Frustrated by poverty and corruption under the leadership of the longest serving African president, pastor Evan Mawarire is leading an online campaign against 92-year-old Zimbabwean leader Robert Mugabe and his ruling ZANU-PF party using the hashtag #ThisFlag.
The hashtag, launched on April 19, a day after Zimbabwe's Independence Day, has become one of the key organising hashtags for internet-based activism against Mugabe's regime.
On that day, Mawarire, wrapped in a Zimbabwean flag, posted a video on YouTube and Facebook, asking:
This flag, this beautiful flag, they tell me that the green is for the vegetation and the crops. I don't see any crops in my country. The yellow is for all the minerals… I don't know how much is left. I don't know who they sold it to and how much they got for it. They tell me that the black is for the majority people like me and yet for some reason I don't feel like I am a part of it.
Since then he and other Zimbabweans at home and abroad have been posting videos and photos of themselves with the Zimbabwean flag online calling for change.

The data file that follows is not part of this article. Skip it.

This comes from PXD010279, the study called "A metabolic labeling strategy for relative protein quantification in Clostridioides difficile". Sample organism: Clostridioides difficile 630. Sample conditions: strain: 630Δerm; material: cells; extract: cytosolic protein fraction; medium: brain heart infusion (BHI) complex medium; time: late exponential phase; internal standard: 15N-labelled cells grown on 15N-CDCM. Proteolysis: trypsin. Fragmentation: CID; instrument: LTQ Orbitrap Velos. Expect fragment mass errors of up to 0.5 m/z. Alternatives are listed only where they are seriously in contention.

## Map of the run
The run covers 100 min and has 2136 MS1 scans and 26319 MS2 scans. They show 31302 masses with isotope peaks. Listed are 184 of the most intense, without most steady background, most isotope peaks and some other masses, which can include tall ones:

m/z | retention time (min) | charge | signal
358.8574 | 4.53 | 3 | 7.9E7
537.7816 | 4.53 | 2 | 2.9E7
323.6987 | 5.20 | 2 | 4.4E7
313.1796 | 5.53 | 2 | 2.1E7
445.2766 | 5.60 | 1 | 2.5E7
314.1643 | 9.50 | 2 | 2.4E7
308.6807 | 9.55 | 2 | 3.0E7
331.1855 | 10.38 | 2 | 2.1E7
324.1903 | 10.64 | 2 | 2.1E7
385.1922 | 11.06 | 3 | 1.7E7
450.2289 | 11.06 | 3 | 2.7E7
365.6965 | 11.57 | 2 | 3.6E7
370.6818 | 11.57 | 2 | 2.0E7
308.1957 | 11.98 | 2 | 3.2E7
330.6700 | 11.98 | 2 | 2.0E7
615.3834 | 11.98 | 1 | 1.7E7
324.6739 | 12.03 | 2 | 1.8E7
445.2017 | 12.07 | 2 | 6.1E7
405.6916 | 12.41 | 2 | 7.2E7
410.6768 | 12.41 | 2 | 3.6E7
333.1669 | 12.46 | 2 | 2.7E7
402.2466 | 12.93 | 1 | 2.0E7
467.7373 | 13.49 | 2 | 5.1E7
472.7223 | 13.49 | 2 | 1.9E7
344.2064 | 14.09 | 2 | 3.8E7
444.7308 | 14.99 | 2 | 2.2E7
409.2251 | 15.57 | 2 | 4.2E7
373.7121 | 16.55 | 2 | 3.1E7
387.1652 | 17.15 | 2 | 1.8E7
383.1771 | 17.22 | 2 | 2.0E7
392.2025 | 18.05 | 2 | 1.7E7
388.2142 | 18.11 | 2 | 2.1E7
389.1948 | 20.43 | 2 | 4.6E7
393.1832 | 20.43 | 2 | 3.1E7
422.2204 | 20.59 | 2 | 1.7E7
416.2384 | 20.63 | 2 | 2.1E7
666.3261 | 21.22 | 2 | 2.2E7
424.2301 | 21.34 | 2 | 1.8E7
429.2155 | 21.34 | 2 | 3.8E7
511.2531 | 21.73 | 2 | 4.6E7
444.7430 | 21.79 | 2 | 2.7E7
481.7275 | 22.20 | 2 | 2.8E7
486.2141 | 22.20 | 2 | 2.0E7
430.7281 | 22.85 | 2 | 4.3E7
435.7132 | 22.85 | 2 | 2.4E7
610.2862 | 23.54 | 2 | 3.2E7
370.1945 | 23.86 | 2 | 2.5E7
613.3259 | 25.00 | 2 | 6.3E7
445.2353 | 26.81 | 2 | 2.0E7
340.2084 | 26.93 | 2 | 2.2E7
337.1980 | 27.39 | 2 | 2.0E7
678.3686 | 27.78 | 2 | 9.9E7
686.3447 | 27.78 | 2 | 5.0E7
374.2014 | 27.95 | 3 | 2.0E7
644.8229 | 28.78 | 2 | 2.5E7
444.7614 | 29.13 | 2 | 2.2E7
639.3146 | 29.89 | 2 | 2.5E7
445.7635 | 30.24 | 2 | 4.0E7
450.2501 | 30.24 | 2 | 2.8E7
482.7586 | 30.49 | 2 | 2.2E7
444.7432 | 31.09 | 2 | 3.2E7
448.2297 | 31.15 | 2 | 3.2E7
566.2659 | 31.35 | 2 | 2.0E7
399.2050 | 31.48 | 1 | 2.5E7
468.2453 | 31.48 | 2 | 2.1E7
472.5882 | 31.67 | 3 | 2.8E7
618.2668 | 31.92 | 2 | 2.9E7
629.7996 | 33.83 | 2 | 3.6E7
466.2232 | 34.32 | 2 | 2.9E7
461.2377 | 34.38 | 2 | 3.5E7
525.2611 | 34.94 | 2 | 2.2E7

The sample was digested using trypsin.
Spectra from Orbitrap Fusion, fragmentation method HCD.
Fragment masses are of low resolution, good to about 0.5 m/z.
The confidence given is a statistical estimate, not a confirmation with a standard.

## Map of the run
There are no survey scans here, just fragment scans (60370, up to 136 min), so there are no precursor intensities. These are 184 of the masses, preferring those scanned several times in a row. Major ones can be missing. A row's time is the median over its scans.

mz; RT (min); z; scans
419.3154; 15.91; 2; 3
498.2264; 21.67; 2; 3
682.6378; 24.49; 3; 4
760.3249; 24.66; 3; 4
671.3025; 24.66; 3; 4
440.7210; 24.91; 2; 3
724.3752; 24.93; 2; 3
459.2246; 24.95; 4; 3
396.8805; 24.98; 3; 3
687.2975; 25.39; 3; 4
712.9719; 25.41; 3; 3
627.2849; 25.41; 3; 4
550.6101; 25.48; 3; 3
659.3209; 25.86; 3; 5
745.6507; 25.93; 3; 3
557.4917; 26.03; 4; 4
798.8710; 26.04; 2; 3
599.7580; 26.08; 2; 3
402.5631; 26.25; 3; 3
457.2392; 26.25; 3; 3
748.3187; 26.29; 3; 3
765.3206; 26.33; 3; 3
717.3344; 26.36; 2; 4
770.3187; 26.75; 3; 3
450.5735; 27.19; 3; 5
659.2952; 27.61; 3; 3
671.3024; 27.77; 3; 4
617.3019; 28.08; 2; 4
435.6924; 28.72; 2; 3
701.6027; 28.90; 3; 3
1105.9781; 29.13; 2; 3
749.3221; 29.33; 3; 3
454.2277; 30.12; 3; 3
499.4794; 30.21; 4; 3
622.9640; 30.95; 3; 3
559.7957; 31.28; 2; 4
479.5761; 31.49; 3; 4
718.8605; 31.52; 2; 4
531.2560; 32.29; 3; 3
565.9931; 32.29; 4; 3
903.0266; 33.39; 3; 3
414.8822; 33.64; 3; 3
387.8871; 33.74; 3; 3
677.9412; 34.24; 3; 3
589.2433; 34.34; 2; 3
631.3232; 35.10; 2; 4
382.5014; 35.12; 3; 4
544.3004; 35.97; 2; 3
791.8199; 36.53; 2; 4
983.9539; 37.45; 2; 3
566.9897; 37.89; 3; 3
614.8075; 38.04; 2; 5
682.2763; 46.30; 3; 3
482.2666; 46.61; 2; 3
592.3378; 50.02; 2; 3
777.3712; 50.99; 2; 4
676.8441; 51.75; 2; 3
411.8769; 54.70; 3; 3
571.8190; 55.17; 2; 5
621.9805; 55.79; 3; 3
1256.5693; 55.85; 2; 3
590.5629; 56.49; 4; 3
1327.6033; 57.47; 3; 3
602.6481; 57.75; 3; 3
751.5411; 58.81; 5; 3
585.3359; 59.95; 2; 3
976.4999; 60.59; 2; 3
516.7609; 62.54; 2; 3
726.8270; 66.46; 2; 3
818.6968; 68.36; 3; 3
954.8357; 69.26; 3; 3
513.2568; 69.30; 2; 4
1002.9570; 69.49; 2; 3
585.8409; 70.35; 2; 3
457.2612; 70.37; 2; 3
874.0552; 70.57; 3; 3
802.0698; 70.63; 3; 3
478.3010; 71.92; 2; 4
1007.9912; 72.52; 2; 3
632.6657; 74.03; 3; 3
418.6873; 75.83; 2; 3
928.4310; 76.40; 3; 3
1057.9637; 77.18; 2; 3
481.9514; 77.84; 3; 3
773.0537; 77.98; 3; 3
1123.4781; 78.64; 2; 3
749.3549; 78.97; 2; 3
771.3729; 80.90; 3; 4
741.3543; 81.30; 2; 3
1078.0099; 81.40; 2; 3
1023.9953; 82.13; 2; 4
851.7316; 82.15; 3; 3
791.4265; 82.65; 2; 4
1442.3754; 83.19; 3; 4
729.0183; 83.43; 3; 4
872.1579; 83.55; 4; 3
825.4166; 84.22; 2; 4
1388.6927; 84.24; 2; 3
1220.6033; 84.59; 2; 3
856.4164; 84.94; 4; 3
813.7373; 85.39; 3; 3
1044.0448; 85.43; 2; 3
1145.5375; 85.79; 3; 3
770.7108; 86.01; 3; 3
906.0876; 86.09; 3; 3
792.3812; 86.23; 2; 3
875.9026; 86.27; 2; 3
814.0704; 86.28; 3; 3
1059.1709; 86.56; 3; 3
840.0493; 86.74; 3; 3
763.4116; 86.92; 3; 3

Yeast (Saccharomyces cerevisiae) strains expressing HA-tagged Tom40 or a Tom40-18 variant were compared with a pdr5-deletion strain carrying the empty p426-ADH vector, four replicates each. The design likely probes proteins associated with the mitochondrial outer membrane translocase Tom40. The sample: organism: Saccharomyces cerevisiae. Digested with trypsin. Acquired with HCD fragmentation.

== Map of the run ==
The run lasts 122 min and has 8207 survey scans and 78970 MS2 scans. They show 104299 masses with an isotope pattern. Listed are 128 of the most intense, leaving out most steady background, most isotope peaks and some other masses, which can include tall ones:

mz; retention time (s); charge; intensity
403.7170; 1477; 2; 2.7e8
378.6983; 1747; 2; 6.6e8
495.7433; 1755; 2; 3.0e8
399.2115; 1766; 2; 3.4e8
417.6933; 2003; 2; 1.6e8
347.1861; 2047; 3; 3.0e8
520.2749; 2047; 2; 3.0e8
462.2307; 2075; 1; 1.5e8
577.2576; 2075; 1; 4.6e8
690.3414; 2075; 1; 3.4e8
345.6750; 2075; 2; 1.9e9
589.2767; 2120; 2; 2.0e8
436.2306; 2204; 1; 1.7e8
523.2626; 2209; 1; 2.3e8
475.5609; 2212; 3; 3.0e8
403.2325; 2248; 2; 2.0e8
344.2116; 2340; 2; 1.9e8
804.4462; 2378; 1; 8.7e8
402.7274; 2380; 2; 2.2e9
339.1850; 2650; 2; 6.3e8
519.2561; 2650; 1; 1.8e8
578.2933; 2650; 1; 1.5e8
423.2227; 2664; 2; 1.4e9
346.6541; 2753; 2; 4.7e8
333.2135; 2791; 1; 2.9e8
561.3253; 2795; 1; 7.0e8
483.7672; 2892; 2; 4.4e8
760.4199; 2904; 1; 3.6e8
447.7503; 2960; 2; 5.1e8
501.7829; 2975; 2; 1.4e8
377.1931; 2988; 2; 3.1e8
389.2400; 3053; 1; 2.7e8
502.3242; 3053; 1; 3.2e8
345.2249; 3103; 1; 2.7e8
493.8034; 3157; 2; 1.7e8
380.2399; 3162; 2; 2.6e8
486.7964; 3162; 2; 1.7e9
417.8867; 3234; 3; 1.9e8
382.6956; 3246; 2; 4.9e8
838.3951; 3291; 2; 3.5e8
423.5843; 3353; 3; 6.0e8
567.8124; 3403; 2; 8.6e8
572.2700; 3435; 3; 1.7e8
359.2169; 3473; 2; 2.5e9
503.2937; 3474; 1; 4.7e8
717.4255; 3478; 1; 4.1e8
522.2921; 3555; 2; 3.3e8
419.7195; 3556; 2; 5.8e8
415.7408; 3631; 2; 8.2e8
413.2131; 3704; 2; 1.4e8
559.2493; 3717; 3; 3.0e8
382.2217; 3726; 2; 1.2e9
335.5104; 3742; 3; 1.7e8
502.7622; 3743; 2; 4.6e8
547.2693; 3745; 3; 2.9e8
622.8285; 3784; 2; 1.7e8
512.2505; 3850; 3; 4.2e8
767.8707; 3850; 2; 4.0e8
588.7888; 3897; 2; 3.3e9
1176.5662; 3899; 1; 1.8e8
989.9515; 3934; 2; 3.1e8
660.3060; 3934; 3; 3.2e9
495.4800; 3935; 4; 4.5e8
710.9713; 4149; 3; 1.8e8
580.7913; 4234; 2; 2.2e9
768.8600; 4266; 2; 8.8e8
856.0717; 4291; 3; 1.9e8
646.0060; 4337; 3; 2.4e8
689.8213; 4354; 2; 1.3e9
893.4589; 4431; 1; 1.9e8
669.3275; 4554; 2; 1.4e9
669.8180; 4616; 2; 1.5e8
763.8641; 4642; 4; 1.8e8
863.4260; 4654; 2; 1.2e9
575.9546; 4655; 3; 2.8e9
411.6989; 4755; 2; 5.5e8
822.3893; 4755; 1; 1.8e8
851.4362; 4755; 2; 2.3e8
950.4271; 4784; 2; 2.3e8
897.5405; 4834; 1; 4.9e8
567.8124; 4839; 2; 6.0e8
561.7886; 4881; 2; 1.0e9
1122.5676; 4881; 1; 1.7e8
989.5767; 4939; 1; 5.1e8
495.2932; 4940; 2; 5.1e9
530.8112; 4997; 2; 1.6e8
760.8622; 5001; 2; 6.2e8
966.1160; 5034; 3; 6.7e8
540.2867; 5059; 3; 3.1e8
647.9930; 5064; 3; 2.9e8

The authorities have dismissed the campaign, with controversial Higher Education minister Professor Jonathan Moyo saying that the pastor is funded by the US goverment.
He went on to launch the #OurFlag hashtag to counter #ThisFlag narrative:
— Prof Jonathan Moyo (@ProfJNMoyo) May 14, 2016
Zimbabwe's economy is in a very poor state. It is estimated that unemployment in the country may be as high as 80 or 90 percent.
There is a severe cash crisis in the country where people have to queue for days to withdraw money from the banks. The government has decided to print its own version of the US dollar to lessen the crisis.
Zimbabwe has been using the US dollar since 2009 after its own currency became worthless.
The wearing of the flag is very symbolic on many levels; firstly – it brings back the question of national interest as a project of all Zimbabwe instead of a clique of ruling elites. By wearing the flag Zimbabweans are reaffirming their commitment to the country and also the benefits of nationhood. Secondly, all the other parties including ZANU (PF) have their different party emblems and regalia but #thisflag has appropriated the symbol of the nation thus making it a more legitimate force than the political parties. In other words #thisflag equates to Zimbabwe and not a political party – so it’s a struggle for the nation by all. This partly explains even why the speaker of parliament was struggling with #thisflag. Thirdly and related to the above when #thisflag challenges political elites to perform as according to the electoral promise that they made it is not because of a potential contest for power which can be used to delegitimize these demands but rather it is saying [they] are failing Zimbabwe.
Chademana further explained why #ThisFlag movement has changed politics in Zimbabwe: